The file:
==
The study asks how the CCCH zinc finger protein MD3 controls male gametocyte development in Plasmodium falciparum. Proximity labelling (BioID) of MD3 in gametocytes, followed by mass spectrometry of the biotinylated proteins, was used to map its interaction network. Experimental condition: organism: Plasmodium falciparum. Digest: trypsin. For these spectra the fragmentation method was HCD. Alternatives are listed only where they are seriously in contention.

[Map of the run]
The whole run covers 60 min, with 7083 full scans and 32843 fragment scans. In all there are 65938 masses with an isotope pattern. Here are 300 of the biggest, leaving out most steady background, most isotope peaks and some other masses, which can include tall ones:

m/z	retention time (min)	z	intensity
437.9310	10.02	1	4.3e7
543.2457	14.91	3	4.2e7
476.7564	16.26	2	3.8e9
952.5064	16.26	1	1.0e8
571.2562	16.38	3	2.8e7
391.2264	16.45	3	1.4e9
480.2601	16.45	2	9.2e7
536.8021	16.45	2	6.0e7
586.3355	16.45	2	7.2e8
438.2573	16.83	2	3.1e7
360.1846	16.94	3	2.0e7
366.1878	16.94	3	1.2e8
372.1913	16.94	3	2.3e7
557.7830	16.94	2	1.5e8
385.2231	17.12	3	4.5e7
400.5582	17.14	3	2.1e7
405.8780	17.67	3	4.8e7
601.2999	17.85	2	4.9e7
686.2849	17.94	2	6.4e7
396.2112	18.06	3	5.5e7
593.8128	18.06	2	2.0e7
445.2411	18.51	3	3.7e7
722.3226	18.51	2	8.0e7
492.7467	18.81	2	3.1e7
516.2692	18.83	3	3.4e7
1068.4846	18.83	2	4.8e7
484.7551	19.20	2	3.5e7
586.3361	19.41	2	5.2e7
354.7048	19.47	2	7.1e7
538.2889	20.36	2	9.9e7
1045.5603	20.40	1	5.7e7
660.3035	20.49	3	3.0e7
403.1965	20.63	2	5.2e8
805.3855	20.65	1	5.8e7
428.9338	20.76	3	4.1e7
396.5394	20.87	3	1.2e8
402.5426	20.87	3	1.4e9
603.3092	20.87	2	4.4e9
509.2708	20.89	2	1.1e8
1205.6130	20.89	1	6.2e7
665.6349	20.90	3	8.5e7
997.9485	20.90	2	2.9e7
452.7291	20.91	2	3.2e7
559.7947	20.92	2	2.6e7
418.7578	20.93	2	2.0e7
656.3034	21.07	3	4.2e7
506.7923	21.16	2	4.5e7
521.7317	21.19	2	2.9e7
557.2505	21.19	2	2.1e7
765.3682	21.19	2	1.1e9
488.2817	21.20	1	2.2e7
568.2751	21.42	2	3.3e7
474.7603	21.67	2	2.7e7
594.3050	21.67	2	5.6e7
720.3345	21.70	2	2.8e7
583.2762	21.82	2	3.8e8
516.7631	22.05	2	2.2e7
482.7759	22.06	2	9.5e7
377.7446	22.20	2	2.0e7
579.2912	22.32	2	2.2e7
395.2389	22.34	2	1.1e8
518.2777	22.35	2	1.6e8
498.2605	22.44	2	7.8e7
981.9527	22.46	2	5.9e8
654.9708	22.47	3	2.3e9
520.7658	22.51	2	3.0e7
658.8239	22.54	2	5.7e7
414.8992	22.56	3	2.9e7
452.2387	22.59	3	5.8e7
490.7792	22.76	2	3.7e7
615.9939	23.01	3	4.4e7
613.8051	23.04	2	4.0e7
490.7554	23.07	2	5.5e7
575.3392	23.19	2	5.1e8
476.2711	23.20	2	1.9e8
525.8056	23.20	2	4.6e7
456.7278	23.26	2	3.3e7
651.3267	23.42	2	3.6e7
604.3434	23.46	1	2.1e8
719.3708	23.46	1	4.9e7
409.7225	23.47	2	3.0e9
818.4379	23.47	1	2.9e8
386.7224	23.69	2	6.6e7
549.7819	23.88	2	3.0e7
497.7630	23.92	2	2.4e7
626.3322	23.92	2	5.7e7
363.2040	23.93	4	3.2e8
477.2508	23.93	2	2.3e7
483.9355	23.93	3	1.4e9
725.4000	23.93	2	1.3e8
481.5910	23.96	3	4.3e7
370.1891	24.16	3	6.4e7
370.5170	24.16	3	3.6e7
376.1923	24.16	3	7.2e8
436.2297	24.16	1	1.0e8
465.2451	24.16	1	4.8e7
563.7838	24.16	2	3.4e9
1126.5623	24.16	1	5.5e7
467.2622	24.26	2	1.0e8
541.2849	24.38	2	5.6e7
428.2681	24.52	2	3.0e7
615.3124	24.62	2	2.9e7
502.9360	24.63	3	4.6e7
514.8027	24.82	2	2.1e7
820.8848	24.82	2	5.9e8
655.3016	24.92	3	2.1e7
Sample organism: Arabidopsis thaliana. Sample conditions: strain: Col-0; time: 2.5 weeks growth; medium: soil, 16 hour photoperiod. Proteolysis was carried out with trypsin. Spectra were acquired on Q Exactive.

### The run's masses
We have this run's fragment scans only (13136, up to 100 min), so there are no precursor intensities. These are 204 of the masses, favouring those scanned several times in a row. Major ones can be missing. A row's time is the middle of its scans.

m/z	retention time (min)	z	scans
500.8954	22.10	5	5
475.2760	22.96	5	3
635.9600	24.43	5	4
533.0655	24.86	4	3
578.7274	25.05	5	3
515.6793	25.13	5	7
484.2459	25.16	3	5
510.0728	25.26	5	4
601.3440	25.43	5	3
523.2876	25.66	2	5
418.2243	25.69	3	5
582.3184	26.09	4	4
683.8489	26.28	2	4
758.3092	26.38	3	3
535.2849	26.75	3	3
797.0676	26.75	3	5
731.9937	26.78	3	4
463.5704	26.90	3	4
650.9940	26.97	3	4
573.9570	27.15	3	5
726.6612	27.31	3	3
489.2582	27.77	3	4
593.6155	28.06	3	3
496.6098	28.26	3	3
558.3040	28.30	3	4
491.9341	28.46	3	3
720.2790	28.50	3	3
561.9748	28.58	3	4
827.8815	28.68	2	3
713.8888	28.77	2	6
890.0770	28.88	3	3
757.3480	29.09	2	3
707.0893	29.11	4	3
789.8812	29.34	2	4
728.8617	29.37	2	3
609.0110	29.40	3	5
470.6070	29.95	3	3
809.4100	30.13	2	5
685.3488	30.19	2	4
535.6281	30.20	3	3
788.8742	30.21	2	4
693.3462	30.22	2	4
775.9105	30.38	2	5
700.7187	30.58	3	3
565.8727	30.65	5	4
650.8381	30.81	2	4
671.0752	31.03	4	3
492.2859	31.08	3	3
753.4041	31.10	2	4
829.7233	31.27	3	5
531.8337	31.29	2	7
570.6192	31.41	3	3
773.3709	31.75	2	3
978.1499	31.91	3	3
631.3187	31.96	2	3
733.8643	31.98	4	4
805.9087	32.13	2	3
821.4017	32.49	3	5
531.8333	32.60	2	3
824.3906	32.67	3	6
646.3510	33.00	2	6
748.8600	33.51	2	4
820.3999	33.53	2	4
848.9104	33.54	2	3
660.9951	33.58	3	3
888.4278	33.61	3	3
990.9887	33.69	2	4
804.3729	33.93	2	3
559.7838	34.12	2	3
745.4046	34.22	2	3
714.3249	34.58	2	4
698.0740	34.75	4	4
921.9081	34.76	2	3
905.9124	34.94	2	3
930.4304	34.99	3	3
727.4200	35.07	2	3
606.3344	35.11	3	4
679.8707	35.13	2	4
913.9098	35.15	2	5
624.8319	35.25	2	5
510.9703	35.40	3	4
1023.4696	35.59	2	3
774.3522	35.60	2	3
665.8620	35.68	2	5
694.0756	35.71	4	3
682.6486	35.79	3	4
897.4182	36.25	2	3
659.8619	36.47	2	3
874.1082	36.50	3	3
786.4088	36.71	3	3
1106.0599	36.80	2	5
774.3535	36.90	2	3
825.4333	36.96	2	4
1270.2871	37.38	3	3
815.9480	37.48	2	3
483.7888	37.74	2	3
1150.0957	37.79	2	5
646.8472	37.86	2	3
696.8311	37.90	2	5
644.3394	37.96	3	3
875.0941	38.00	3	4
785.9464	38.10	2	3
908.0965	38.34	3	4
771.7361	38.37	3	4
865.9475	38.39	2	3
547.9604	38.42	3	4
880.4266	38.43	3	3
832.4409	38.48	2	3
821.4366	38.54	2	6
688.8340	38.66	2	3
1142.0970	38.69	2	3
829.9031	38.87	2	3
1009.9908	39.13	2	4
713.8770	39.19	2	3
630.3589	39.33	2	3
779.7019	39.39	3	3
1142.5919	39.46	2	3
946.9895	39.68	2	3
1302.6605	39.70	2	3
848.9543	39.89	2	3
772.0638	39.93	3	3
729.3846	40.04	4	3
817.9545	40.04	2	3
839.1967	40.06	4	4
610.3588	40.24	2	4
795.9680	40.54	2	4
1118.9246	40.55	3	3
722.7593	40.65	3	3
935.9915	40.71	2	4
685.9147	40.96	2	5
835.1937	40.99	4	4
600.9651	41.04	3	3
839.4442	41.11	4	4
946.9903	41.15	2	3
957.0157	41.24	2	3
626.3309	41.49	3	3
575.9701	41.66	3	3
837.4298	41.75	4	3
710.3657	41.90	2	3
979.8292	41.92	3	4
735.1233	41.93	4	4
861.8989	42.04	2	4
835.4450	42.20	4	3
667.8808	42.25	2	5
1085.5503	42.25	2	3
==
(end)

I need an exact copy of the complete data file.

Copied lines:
The study asks how the CCCH zinc finger protein MD3 controls male gametocyte development in Plasmodium falciparum. Proximity labelling (BioID) of MD3 in gametocytes, followed by mass spectrometry of the biotinylated proteins, was used to map its interaction network. Experimental condition: organism: Plasmodium falciparum. Digest: trypsin. For these spectra the fragmentation method was HCD. Alternatives are listed only where they are seriously in contention.

[Map of the run]
The whole run covers 60 min, with 7083 full scans and 32843 fragment scans. In all there are 65938 masses with an isotope pattern. Here are 300 of the biggest, leaving out most steady background, most isotope peaks and some other masses, which can include tall ones:

m/z	retention time (min)	z	intensity
437.9310	10.02	1	4.3e7
543.2457	14.91	3	4.2e7
476.7564	16.26	2	3.8e9
952.5064	16.26	1	1.0e8
571.2562	16.38	3	2.8e7
391.2264	16.45	3	1.4e9
480.2601	16.45	2	9.2e7
536.8021	16.45	2	6.0e7
586.3355	16.45	2	7.2e8
438.2573	16.83	2	3.1e7
360.1846	16.94	3	2.0e7
366.1878	16.94	3	1.2e8
372.1913	16.94	3	2.3e7
557.7830	16.94	2	1.5e8
385.2231	17.12	3	4.5e7
400.5582	17.14	3	2.1e7
405.8780	17.67	3	4.8e7
601.2999	17.85	2	4.9e7
686.2849	17.94	2	6.4e7
396.2112	18.06	3	5.5e7
593.8128	18.06	2	2.0e7
445.2411	18.51	3	3.7e7
722.3226	18.51	2	8.0e7
492.7467	18.81	2	3.1e7
516.2692	18.83	3	3.4e7
1068.4846	18.83	2	4.8e7
484.7551	19.20	2	3.5e7
586.3361	19.41	2	5.2e7
354.7048	19.47	2	7.1e7
538.2889	20.36	2	9.9e7
1045.5603	20.40	1	5.7e7
660.3035	20.49	3	3.0e7
403.1965	20.63	2	5.2e8
805.3855	20.65	1	5.8e7
428.9338	20.76	3	4.1e7
396.5394	20.87	3	1.2e8
402.5426	20.87	3	1.4e9
603.3092	20.87	2	4.4e9
509.2708	20.89	2	1.1e8
1205.6130	20.89	1	6.2e7
665.6349	20.90	3	8.5e7
997.9485	20.90	2	2.9e7
452.7291	20.91	2	3.2e7
559.7947	20.92	2	2.6e7
418.7578	20.93	2	2.0e7
656.3034	21.07	3	4.2e7
506.7923	21.16	2	4.5e7
521.7317	21.19	2	2.9e7
557.2505	21.19	2	2.1e7
765.3682	21.19	2	1.1e9
488.2817	21.20	1	2.2e7
568.2751	21.42	2	3.3e7
474.7603	21.67	2	2.7e7
594.3050	21.67	2	5.6e7
720.3345	21.70	2	2.8e7
583.2762	21.82	2	3.8e8
516.7631	22.05	2	2.2e7
482.7759	22.06	2	9.5e7
377.7446	22.20	2	2.0e7
579.2912	22.32	2	2.2e7
395.2389	22.34	2	1.1e8
518.2777	22.35	2	1.6e8
498.2605	22.44	2	7.8e7
981.9527	22.46	2	5.9e8
654.9708	22.47	3	2.3e9
520.7658	22.51	2	3.0e7
658.8239	22.54	2	5.7e7
414.8992	22.56	3	2.9e7
452.2387	22.59	3	5.8e7
490.7792	22.76	2	3.7e7
615.9939	23.01	3	4.4e7
613.8051	23.04	2	4.0e7
490.7554	23.07	2	5.5e7
575.3392	23.19	2	5.1e8
476.2711	23.20	2	1.9e8
525.8056	23.20	2	4.6e7
456.7278	23.26	2	3.3e7
651.3267	23.42	2	3.6e7
604.3434	23.46	1	2.1e8
719.3708	23.46	1	4.9e7
409.7225	23.47	2	3.0e9
818.4379	23.47	1	2.9e8
386.7224	23.69	2	6.6e7
549.7819	23.88	2	3.0e7
497.7630	23.92	2	2.4e7
626.3322	23.92	2	5.7e7
363.2040	23.93	4	3.2e8
477.2508	23.93	2	2.3e7
483.9355	23.93	3	1.4e9
725.4000	23.93	2	1.3e8
481.5910	23.96	3	4.3e7
370.1891	24.16	3	6.4e7
370.5170	24.16	3	3.6e7
376.1923	24.16	3	7.2e8
436.2297	24.16	1	1.0e8
465.2451	24.16	1	4.8e7
563.7838	24.16	2	3.4e9
1126.5623	24.16	1	5.5e7
467.2622	24.26	2	1.0e8
541.2849	24.38	2	5.6e7
428.2681	24.52	2	3.0e7
615.3124	24.62	2	2.9e7
502.9360	24.63	3	4.6e7
514.8027	24.82	2	2.1e7
820.8848	24.82	2	5.9e8
655.3016	24.92	3	2.1e7
Sample organism: Arabidopsis thaliana. Sample conditions: strain: Col-0; time: 2.5 weeks growth; medium: soil, 16 hour photoperiod. Proteolysis was carried out with trypsin. Spectra were acquired on Q Exactive.

### The run's masses
We have this run's fragment scans only (13136, up to 100 min), so there are no precursor intensities. These are 204 of the masses, favouring those scanned several times in a row. Major ones can be missing. A row's time is the middle of its scans.

m/z	retention time (min)	z	scans
500.8954	22.10	5	5
475.2760	22.96	5	3
635.9600	24.43	5	4
533.0655	24.86	4	3
578.7274	25.05	5	3
515.6793	25.13	5	7
484.2459	25.16	3	5
510.0728	25.26	5	4
601.3440	25.43	5	3
523.2876	25.66	2	5
418.2243	25.69	3	5
582.3184	26.09	4	4
683.8489	26.28	2	4
758.3092	26.38	3	3
535.2849	26.75	3	3
797.0676	26.75	3	5
731.9937	26.78	3	4
463.5704	26.90	3	4
650.9940	26.97	3	4
573.9570	27.15	3	5
726.6612	27.31	3	3
489.2582	27.77	3	4
593.6155	28.06	3	3
496.6098	28.26	3	3
558.3040	28.30	3	4
491.9341	28.46	3	3
720.2790	28.50	3	3
561.9748	28.58	3	4
827.8815	28.68	2	3
713.8888	28.77	2	6
890.0770	28.88	3	3
757.3480	29.09	2	3
707.0893	29.11	4	3
789.8812	29.34	2	4
728.8617	29.37	2	3
609.0110	29.40	3	5
470.6070	29.95	3	3
809.4100	30.13	2	5
685.3488	30.19	2	4
535.6281	30.20	3	3
788.8742	30.21	2	4
693.3462	30.22	2	4
775.9105	30.38	2	5
700.7187	30.58	3	3
565.8727	30.65	5	4
650.8381	30.81	2	4
671.0752	31.03	4	3
492.2859	31.08	3	3
753.4041	31.10	2	4
829.7233	31.27	3	5
531.8337	31.29	2	7
570.6192	31.41	3	3
773.3709	31.75	2	3
978.1499	31.91	3	3
631.3187	31.96	2	3
733.8643	31.98	4	4
805.9087	32.13	2	3
821.4017	32.49	3	5
531.8333	32.60	2	3
824.3906	32.67	3	6
646.3510	33.00	2	6
748.8600	33.51	2	4
820.3999	33.53	2	4
848.9104	33.54	2	3
660.9951	33.58	3	3
888.4278	33.61	3	3
990.9887	33.69	2	4
804.3729	33.93	2	3
559.7838	34.12	2	3
745.4046	34.22	2	3
714.3249	34.58	2	4
698.0740	34.75	4	4
921.9081	34.76	2	3
905.9124	34.94	2	3
930.4304	34.99	3	3
727.4200	35.07	2	3
606.3344	35.11	3	4
679.8707	35.13	2	4
913.9098	35.15	2	5
624.8319	35.25	2	5
510.9703	35.40	3	4
1023.4696	35.59	2	3
774.3522	35.60	2	3
665.8620	35.68	2	5
694.0756	35.71	4	3
682.6486	35.79	3	4
897.4182	36.25	2	3
659.8619	36.47	2	3
874.1082	36.50	3	3
786.4088	36.71	3	3
1106.0599	36.80	2	5
774.3535	36.90	2	3
825.4333	36.96	2	4
1270.2871	37.38	3	3
815.9480	37.48	2	3
483.7888	37.74	2	3
1150.0957	37.79	2	5
646.8472	37.86	2	3
696.8311	37.90	2	5
644.3394	37.96	3	3
875.0941	38.00	3	4
785.9464	38.10	2	3
908.0965	38.34	3	4
771.7361	38.37	3	4
865.9475	38.39	2	3
547.9604	38.42	3	4
880.4266	38.43	3	3
832.4409	38.48	2	3
821.4366	38.54	2	6
688.8340	38.66	2	3
1142.0970	38.69	2	3
829.9031	38.87	2	3
1009.9908	39.13	2	4
713.8770	39.19	2	3
630.3589	39.33	2	3
779.7019	39.39	3	3
1142.5919	39.46	2	3
946.9895	39.68	2	3
1302.6605	39.70	2	3
848.9543	39.89	2	3
772.0638	39.93	3	3
729.3846	40.04	4	3
817.9545	40.04	2	3
839.1967	40.06	4	4
610.3588	40.24	2	4
795.9680	40.54	2	4
1118.9246	40.55	3	3
722.7593	40.65	3	3
935.9915	40.71	2	4
685.9147	40.96	2	5
835.1937	40.99	4	4
600.9651	41.04	3	3
839.4442	41.11	4	4
946.9903	41.15	2	3
957.0157	41.24	2	3
626.3309	41.49	3	3
575.9701	41.66	3	3
837.4298	41.75	4	3
710.3657	41.90	2	3
979.8292	41.92	3	4
735.1233	41.93	4	4
861.8989	42.04	2	4
835.4450	42.20	4	3
667.8808	42.25	2	5
1085.5503	42.25	2	3